Lihaf ebooks by Ismat Chughtai | Rekhta

I never saw her hair part not-straight…not one hair-strand out of place. Eyebrows plucked arched, her eyes were cat-like and black. Her eyelids were heavy and the eyelashes thick.

But her most inviting feature was her lips, usually colored red. She had light mustache over her upper lip and long curly hair by her temples. Sometimes chughtzi face seemed very odd—as if of an adolescent boy. Her skin was smooth as if unnaturally stretched.

Ismat chughtai’s lihaaf

She was very tall and looked enormous because of all that meat she had put on. But she did have a very well proportioned and balanced body. Her hands were big and slick and she had a urvu, sexy waist. Ribbo had no other responsibilities. Sometimes it frightened me.

Lihaf: A story by Ismat Chughtai

All you saw was that Ribbo is massaging Begum Jan. The day Begum Jan took a bath…oh my God! Two hours before her bath she would have so many massages of oil and henna that even my fantasy would break down.

The doors will be locked, charcoal-heater will be fired up, and the massage will begin. And only Ribbo remained in the room, the other she-servants would just mumble something and drop at the locked door whatever was needed. The whole thing was that Begum Jan had an itching disease. That poor woman tried everything to get it cured.


These doctors are crazy. May your enemies get afflicted with diseases. And this Ribbo—she was as dark as Begum Jan fair. The whiter Begum Jan, the redder Ribbo, just like a burning red piece of hot iron. She had light chicken-pox marks on her face, fast hands, and a tight belly. Her always-wet lips were thick and puffy, and her body gusted a nervous odor.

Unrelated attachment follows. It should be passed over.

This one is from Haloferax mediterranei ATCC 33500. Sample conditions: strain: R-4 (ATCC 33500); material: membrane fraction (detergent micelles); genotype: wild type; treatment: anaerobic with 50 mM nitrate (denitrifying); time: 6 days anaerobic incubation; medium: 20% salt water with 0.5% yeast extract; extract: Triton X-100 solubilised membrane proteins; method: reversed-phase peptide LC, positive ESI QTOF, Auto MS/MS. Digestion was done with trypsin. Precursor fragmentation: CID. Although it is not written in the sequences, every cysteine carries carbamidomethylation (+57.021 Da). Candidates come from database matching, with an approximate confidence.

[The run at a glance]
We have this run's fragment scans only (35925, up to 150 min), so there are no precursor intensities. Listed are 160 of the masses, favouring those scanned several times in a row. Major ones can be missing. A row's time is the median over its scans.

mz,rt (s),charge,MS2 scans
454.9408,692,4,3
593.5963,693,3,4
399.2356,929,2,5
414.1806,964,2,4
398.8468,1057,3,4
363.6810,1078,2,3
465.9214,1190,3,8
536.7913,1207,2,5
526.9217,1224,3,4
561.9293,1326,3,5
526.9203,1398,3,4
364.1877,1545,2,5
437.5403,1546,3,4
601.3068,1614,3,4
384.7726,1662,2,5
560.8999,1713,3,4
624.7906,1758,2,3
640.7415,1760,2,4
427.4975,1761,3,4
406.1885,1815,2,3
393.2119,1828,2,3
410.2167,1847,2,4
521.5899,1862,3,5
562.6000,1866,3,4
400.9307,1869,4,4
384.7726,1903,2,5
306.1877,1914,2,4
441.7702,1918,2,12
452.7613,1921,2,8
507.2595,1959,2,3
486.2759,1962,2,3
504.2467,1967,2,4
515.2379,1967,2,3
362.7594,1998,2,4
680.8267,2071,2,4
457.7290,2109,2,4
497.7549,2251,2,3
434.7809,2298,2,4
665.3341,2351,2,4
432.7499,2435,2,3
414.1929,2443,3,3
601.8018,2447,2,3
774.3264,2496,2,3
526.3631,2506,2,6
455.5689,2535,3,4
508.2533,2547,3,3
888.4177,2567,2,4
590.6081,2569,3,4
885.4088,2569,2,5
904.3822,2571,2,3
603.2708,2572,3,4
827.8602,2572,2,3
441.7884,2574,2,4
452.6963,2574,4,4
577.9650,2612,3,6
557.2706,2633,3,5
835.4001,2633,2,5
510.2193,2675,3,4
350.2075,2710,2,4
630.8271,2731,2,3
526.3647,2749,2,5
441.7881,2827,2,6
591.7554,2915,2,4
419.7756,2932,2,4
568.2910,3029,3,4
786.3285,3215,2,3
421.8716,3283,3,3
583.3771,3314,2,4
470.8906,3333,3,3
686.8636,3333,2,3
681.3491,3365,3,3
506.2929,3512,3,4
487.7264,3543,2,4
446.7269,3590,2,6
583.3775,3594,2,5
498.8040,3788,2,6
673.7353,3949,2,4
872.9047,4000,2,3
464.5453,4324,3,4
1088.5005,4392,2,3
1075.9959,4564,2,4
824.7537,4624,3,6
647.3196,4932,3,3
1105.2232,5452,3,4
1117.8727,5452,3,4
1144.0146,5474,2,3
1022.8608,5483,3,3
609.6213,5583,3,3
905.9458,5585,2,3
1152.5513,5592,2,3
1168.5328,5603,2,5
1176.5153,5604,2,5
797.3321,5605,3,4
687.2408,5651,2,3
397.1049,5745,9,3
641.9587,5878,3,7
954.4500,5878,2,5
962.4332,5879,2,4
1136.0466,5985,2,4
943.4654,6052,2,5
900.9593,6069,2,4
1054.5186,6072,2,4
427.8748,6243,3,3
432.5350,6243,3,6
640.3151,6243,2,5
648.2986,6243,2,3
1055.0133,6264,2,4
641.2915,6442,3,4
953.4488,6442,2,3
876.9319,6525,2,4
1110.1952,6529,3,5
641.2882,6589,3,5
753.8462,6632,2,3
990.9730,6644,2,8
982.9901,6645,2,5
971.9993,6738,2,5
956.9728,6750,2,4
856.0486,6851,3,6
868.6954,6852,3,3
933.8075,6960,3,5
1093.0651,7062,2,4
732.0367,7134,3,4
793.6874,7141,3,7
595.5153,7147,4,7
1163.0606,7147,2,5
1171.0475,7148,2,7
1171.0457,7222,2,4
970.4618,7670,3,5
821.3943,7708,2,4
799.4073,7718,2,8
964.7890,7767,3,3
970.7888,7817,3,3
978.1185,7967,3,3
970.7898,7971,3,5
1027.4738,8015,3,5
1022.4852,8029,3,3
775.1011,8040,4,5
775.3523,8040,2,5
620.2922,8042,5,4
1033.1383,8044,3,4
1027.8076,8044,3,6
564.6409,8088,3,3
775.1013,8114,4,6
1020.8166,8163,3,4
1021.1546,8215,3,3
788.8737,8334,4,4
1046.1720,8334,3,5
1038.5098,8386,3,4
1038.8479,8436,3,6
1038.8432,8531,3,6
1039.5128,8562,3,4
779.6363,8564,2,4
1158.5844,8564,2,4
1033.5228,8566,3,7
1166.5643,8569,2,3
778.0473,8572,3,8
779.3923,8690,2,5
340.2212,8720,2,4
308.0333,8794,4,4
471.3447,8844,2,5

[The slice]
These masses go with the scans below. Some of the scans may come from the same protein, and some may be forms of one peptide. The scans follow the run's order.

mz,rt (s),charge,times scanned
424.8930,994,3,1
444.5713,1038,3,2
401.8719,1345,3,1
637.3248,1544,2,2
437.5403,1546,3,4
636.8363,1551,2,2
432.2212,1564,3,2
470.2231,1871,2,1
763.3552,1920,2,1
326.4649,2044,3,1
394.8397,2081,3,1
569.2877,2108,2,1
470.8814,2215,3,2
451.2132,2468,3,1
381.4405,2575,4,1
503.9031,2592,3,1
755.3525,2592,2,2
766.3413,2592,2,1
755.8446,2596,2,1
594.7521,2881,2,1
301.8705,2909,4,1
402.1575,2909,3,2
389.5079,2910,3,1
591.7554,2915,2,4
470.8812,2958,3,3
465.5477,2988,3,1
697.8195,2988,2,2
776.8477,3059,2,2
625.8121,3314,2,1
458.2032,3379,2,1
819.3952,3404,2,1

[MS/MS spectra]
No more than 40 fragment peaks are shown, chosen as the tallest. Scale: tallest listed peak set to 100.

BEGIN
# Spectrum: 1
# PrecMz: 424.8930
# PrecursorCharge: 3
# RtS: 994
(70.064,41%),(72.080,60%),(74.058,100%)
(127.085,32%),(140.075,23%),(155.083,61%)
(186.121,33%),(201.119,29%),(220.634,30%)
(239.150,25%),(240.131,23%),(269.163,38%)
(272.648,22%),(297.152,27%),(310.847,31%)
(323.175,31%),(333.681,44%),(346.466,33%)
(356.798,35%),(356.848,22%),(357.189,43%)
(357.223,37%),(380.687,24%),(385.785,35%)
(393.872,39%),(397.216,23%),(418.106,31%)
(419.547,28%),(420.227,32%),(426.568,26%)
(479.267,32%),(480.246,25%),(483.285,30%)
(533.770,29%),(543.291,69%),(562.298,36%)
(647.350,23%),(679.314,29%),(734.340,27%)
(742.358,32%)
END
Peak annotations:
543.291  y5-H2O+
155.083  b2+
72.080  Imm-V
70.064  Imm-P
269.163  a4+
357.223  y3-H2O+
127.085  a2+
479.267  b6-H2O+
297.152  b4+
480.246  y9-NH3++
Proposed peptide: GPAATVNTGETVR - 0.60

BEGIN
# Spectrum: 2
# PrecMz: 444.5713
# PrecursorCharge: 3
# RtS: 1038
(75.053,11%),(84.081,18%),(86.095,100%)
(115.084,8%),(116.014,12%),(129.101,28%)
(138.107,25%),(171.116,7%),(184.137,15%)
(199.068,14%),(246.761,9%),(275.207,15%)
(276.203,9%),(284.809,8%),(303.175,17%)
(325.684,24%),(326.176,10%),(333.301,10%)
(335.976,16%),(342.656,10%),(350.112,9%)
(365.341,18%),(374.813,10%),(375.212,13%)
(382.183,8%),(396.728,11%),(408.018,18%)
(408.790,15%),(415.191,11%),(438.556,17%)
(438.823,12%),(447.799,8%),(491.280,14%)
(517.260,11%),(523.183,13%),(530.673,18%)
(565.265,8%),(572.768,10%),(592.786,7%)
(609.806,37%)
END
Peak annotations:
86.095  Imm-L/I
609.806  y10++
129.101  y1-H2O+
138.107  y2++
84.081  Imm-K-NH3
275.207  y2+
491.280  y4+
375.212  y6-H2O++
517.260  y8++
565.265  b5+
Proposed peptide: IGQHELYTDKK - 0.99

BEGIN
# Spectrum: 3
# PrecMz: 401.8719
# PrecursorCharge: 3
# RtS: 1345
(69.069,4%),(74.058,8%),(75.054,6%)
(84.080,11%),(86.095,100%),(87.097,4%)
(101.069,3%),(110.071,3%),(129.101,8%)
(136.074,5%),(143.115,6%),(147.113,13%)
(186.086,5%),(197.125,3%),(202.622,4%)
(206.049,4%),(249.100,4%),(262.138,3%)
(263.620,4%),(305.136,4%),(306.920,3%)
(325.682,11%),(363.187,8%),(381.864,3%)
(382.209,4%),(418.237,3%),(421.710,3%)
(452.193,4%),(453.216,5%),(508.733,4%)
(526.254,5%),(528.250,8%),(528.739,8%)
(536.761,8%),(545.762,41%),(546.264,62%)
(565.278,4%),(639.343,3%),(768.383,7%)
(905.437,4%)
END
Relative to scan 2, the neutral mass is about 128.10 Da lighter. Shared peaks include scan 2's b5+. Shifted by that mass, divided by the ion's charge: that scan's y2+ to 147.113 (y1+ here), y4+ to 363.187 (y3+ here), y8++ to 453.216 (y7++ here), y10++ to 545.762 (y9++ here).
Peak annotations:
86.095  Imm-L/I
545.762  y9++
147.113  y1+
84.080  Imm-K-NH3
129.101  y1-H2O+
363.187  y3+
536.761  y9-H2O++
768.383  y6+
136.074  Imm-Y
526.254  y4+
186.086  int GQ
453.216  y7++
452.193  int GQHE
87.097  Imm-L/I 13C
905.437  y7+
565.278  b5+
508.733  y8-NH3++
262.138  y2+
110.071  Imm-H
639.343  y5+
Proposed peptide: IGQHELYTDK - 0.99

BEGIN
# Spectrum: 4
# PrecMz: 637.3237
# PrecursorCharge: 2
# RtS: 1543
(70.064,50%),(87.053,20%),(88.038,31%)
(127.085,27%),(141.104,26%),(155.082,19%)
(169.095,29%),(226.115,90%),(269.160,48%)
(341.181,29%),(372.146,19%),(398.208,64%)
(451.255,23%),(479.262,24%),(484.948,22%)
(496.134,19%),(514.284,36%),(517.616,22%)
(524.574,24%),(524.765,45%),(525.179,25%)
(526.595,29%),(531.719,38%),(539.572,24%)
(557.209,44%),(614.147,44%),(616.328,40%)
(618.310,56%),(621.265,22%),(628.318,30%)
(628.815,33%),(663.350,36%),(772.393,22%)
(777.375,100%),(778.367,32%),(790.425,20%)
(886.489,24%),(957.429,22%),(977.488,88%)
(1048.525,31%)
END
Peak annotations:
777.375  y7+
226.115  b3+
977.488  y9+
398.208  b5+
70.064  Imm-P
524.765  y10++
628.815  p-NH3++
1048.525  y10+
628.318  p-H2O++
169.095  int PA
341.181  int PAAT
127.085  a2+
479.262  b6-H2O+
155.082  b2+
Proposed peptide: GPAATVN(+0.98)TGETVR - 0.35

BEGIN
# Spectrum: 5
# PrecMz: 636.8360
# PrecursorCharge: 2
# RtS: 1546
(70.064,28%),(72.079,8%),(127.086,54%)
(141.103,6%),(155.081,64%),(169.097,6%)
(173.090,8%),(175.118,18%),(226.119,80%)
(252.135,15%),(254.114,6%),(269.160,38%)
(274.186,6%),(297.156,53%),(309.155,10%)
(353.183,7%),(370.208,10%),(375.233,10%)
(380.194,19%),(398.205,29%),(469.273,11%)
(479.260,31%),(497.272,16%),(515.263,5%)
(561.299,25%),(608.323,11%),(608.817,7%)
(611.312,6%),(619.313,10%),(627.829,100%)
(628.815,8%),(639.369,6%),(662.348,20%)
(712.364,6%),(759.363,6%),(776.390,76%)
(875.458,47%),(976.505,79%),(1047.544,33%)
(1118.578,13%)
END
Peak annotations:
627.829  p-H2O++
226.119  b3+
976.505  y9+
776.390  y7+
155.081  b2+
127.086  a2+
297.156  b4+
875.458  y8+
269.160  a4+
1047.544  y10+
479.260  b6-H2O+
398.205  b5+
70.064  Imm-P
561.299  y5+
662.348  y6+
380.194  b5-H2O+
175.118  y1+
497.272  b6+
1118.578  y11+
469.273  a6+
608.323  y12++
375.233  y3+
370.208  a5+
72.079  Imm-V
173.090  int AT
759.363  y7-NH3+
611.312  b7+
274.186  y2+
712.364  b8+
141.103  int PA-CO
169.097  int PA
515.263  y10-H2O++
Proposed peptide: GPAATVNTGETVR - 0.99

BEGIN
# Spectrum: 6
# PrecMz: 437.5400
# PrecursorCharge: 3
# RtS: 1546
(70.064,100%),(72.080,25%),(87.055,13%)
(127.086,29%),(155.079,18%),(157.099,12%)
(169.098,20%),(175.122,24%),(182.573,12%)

Her hands were lightening fast: Summer or winter, Begum Jan would wear this loose Hyderabadi see-through shirt: She always had a light shawl on her. She moved around very little. Getting her back scratched lying on the carpet munching on dried fruit: Whenever the two were mentioned, there will be laughter.

DIL KI DUNYA: Lihaf A Beautiful Urdu Short Story By Ismat chughtai

They became a butt of jokes for these people. But Begum Jan did not bother to socialize with anyone. It was only her itch that mattered to her. As I said, I was quite young back then and had a tremendous crush on Begum Jan. The question was where should I sleep? In her room, naturally. A sleeping cot for me was laid next to her bed. I conversed and played cards with her till about eleven at night and then went to my cot to sleep. Ribbo was still there scratching Begum Jan when I went to bed.

I suddenly woke up in the middle of the night. The room was very dark. The elephant stopped moving and the quilt flattened. Why are you scared? Just recite the Aytul Kursi to yourself. I heard two voices whispering. I was even more scared. I threw the quilt over my face and fast fell asleep. I am very superstitious. Being scared and run to someone at night and mumble in my sleep was a routine for me back when I was young.

Everyone said I was possessed. The quilt looked very innocent in the morning. But when I woke up in the middle of the next night, Begum Jan and Ribbo were very quietly having an argument in the bed. Ribbo was sobbing and sniveling. Then I heard sounds as if a cat slurping. I fell asleep feeling very nervous. Today Ribbo was visiting her very quarrelsome son.